Mel Feany and Welcome Bender of Harvard Medical School have succeeded in creating a transgenic Drosophila melanogaster model of Parkinson's, and surprisingly, have demonstrated that the flies feature all the hallmarks of the human disease. The researchers inserted a copy of the gene for human α-synuclein, a protein that has been linked to a familial form of Parkinson's disease. The flies reached adulthood seemingly normal. But between the ages of 30 and 60 days, the second half of Drosophila's lifespan, the flies lost their dopaminergic neurons, showed α-synuclein containing inclusions (similar to Lewy bodies) in their neurons, and exhibited locomotor dysfunction, all features of human Parkinson's. The damage seems to be selective, as the nervous system in these flies appears to develop normally and there is no widespread cell death in the brains of aged transgenic flies.

"We will now be able to delineate underlying pathogenetic mechanisms and identify novel proteins mediating α-synuclein toxicity in a genetically tractable organism," write the authors. In an accompanying News and Views article, Christian Haass and Philipp Kahle of Ludwig Maximilians University in Munich add that "The short generation time of flies make them invaluable tools for drug screening."—Hakon Heimer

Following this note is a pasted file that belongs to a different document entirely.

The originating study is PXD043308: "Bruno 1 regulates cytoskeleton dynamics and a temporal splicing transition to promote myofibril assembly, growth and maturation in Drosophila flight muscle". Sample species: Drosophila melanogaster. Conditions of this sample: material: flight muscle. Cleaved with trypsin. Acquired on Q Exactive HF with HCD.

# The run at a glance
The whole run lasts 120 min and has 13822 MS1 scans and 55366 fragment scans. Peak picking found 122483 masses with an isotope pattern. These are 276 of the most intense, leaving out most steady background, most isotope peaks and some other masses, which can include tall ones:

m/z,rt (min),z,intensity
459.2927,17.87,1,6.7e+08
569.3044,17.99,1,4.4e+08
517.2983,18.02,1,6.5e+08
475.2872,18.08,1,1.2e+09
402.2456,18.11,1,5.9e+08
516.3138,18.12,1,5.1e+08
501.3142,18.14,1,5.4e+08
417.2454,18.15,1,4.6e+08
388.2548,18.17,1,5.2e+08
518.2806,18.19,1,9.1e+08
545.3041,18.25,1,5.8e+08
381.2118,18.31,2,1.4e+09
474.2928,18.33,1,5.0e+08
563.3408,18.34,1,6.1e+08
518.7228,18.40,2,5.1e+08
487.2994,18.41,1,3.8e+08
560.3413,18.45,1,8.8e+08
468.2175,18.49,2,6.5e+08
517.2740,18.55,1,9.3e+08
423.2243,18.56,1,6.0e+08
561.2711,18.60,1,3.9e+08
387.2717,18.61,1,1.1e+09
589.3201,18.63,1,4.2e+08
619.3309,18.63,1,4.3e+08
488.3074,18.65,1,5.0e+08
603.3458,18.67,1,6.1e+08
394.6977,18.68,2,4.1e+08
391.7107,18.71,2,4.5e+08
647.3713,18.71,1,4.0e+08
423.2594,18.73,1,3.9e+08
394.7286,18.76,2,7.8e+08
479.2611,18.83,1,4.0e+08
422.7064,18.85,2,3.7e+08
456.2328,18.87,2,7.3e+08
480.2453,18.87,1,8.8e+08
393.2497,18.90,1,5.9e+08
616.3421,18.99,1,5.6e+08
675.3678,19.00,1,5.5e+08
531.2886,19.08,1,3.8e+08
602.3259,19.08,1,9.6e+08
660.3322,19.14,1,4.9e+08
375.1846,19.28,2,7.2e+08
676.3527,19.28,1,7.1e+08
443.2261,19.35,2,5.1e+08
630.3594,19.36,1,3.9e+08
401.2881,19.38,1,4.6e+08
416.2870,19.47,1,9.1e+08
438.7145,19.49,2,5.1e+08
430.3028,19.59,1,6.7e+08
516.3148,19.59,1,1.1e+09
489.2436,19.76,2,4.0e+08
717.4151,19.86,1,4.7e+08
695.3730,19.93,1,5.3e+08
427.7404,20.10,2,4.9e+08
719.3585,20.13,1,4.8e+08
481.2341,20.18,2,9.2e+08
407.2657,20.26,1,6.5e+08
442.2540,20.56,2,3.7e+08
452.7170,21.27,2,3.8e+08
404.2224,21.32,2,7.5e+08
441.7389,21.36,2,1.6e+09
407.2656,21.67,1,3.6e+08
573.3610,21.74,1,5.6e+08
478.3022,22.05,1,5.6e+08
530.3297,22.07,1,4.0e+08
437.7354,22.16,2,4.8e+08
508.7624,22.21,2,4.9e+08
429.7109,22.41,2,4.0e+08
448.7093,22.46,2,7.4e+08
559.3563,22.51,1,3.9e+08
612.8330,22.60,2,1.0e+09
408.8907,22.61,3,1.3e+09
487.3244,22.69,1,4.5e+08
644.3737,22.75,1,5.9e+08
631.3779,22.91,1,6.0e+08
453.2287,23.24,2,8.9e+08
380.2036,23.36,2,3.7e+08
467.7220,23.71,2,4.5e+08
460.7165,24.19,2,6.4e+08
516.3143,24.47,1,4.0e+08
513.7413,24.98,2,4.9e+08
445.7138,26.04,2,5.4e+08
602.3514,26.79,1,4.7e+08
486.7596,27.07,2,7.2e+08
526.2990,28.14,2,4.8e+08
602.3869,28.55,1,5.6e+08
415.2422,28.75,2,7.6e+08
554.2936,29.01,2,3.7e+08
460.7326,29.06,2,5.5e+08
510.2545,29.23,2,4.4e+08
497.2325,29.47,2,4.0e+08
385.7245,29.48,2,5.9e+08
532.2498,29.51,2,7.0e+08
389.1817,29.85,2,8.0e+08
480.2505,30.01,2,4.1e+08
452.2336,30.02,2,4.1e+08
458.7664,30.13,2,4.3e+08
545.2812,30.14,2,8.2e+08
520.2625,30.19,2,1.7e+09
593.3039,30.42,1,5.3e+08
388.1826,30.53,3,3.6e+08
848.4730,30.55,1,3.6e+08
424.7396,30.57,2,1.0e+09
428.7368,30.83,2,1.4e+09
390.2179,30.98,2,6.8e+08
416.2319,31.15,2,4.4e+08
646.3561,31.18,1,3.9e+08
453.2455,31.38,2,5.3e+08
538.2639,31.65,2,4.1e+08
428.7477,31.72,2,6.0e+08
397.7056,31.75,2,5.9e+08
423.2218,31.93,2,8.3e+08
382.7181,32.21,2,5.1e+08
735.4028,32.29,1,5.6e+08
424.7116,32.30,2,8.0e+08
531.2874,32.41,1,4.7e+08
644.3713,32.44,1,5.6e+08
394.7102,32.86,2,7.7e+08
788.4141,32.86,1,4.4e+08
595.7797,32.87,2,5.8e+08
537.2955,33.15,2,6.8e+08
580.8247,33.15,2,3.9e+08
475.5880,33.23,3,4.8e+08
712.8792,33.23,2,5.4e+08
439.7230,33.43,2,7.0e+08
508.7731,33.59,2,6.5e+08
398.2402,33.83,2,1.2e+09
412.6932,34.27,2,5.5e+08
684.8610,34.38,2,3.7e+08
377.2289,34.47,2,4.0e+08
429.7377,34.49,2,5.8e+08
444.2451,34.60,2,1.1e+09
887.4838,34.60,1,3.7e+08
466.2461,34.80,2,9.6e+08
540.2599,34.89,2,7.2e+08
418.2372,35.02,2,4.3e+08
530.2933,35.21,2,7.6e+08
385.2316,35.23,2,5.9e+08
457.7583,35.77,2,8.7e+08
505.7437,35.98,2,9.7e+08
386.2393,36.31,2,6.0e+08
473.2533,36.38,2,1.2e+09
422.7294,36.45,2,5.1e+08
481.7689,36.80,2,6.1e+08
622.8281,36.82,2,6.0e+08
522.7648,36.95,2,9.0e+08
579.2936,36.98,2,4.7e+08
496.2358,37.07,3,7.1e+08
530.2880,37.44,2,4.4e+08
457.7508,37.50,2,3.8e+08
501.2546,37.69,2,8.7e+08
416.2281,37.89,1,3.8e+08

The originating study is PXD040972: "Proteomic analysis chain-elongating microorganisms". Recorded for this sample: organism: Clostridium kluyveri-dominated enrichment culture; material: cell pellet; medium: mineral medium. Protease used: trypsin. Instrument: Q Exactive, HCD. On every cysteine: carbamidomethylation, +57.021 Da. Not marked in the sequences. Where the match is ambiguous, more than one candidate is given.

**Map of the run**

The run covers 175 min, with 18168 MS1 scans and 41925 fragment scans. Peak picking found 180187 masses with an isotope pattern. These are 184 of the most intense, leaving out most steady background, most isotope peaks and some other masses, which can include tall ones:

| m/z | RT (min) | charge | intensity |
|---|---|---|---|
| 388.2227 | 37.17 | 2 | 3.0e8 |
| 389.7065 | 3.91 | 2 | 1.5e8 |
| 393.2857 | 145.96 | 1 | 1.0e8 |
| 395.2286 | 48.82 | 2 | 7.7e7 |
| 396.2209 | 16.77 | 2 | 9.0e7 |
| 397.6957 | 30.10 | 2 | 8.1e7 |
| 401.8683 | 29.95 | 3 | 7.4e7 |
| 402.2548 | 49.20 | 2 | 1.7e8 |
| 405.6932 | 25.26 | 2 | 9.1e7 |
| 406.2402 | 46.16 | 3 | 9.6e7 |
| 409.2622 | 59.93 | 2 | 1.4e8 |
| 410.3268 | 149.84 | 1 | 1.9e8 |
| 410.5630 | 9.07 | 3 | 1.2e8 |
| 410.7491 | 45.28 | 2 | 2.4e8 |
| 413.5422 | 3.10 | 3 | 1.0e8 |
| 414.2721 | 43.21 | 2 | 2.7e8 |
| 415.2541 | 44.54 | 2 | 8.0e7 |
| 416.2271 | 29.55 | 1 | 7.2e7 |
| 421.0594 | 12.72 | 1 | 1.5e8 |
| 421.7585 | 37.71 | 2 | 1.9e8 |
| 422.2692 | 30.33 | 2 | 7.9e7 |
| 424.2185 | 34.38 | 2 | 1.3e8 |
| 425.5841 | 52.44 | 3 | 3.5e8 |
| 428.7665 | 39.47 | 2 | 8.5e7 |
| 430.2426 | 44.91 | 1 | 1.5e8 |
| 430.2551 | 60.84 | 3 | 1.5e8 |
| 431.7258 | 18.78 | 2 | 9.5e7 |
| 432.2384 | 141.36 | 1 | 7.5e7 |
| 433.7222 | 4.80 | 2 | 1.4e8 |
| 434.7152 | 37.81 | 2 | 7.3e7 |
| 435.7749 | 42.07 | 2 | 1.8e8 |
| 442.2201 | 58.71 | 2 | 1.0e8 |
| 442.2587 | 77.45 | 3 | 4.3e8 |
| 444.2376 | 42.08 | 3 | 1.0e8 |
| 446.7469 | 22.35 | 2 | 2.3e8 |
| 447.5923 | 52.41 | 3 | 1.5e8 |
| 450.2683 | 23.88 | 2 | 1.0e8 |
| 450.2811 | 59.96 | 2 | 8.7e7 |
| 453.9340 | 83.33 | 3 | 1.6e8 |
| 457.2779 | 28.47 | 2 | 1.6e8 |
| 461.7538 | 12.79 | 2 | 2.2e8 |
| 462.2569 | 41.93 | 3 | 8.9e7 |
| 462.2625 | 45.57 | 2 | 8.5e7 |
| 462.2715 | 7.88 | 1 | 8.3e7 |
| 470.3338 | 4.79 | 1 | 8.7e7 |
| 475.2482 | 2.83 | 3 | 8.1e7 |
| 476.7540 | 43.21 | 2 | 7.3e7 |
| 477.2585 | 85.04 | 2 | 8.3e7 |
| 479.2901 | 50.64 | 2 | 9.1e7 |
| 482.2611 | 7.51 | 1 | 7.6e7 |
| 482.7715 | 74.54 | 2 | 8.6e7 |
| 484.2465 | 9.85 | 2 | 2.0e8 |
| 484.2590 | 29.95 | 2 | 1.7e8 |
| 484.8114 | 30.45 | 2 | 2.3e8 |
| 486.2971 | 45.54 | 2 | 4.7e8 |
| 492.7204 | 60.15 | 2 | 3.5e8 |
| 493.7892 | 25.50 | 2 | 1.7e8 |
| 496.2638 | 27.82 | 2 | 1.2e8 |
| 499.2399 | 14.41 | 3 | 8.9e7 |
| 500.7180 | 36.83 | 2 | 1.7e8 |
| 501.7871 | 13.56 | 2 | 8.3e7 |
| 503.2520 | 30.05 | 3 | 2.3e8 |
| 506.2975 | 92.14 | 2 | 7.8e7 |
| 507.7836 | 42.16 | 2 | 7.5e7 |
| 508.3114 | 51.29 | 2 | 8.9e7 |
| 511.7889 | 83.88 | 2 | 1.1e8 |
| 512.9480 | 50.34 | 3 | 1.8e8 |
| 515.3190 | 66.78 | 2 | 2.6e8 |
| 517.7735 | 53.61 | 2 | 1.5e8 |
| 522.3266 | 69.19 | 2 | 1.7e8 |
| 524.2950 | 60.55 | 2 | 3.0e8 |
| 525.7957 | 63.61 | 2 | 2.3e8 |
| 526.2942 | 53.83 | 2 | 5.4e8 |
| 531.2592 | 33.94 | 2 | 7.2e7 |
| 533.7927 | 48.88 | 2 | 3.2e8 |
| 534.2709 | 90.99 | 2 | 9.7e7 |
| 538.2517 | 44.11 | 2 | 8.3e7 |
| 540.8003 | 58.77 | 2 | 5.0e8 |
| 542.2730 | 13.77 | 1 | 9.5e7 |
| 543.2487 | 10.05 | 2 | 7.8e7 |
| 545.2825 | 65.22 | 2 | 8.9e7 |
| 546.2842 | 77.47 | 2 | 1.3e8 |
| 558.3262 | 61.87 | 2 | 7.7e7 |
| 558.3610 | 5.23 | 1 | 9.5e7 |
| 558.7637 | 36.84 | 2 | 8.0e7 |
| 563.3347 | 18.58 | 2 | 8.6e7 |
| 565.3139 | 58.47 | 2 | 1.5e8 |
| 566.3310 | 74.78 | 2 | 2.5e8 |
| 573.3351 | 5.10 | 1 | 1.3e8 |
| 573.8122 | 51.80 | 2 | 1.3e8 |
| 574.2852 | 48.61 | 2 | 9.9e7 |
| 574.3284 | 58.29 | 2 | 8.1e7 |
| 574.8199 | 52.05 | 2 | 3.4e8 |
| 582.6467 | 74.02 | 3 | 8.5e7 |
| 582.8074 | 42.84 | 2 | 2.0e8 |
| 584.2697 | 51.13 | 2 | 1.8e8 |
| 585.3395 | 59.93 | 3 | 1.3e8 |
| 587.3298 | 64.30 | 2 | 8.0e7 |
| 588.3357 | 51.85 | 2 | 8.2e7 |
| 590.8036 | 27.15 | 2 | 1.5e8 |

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Papers

  1. . An in vivo correlate of exercise-induced neurogenesis in the adult dentate gyrus. Proc Natl Acad Sci U S A. 2007 Mar 27;104(13):5638-43. PubMed.
  2. . Imaging-guided microarray: isolating molecular profiles that dissociate Alzheimer's disease from normal aging. Ann N Y Acad Sci. 2007 Feb;1097:225-38. PubMed.
  3. . Imaging hippocampal function across the human life span: is memory decline normal or not?. Ann Neurol. 2002 Mar;51(3):290-5. PubMed.

Primary Papers

  1. . A Drosophila model of Parkinson's disease. Nature. 2000 Mar 23;404(6776):394-8. PubMed.
  2. . Parkinson's pathology in a fly. Nature. 2000 Mar 23;404(6776):341, 343. PubMed.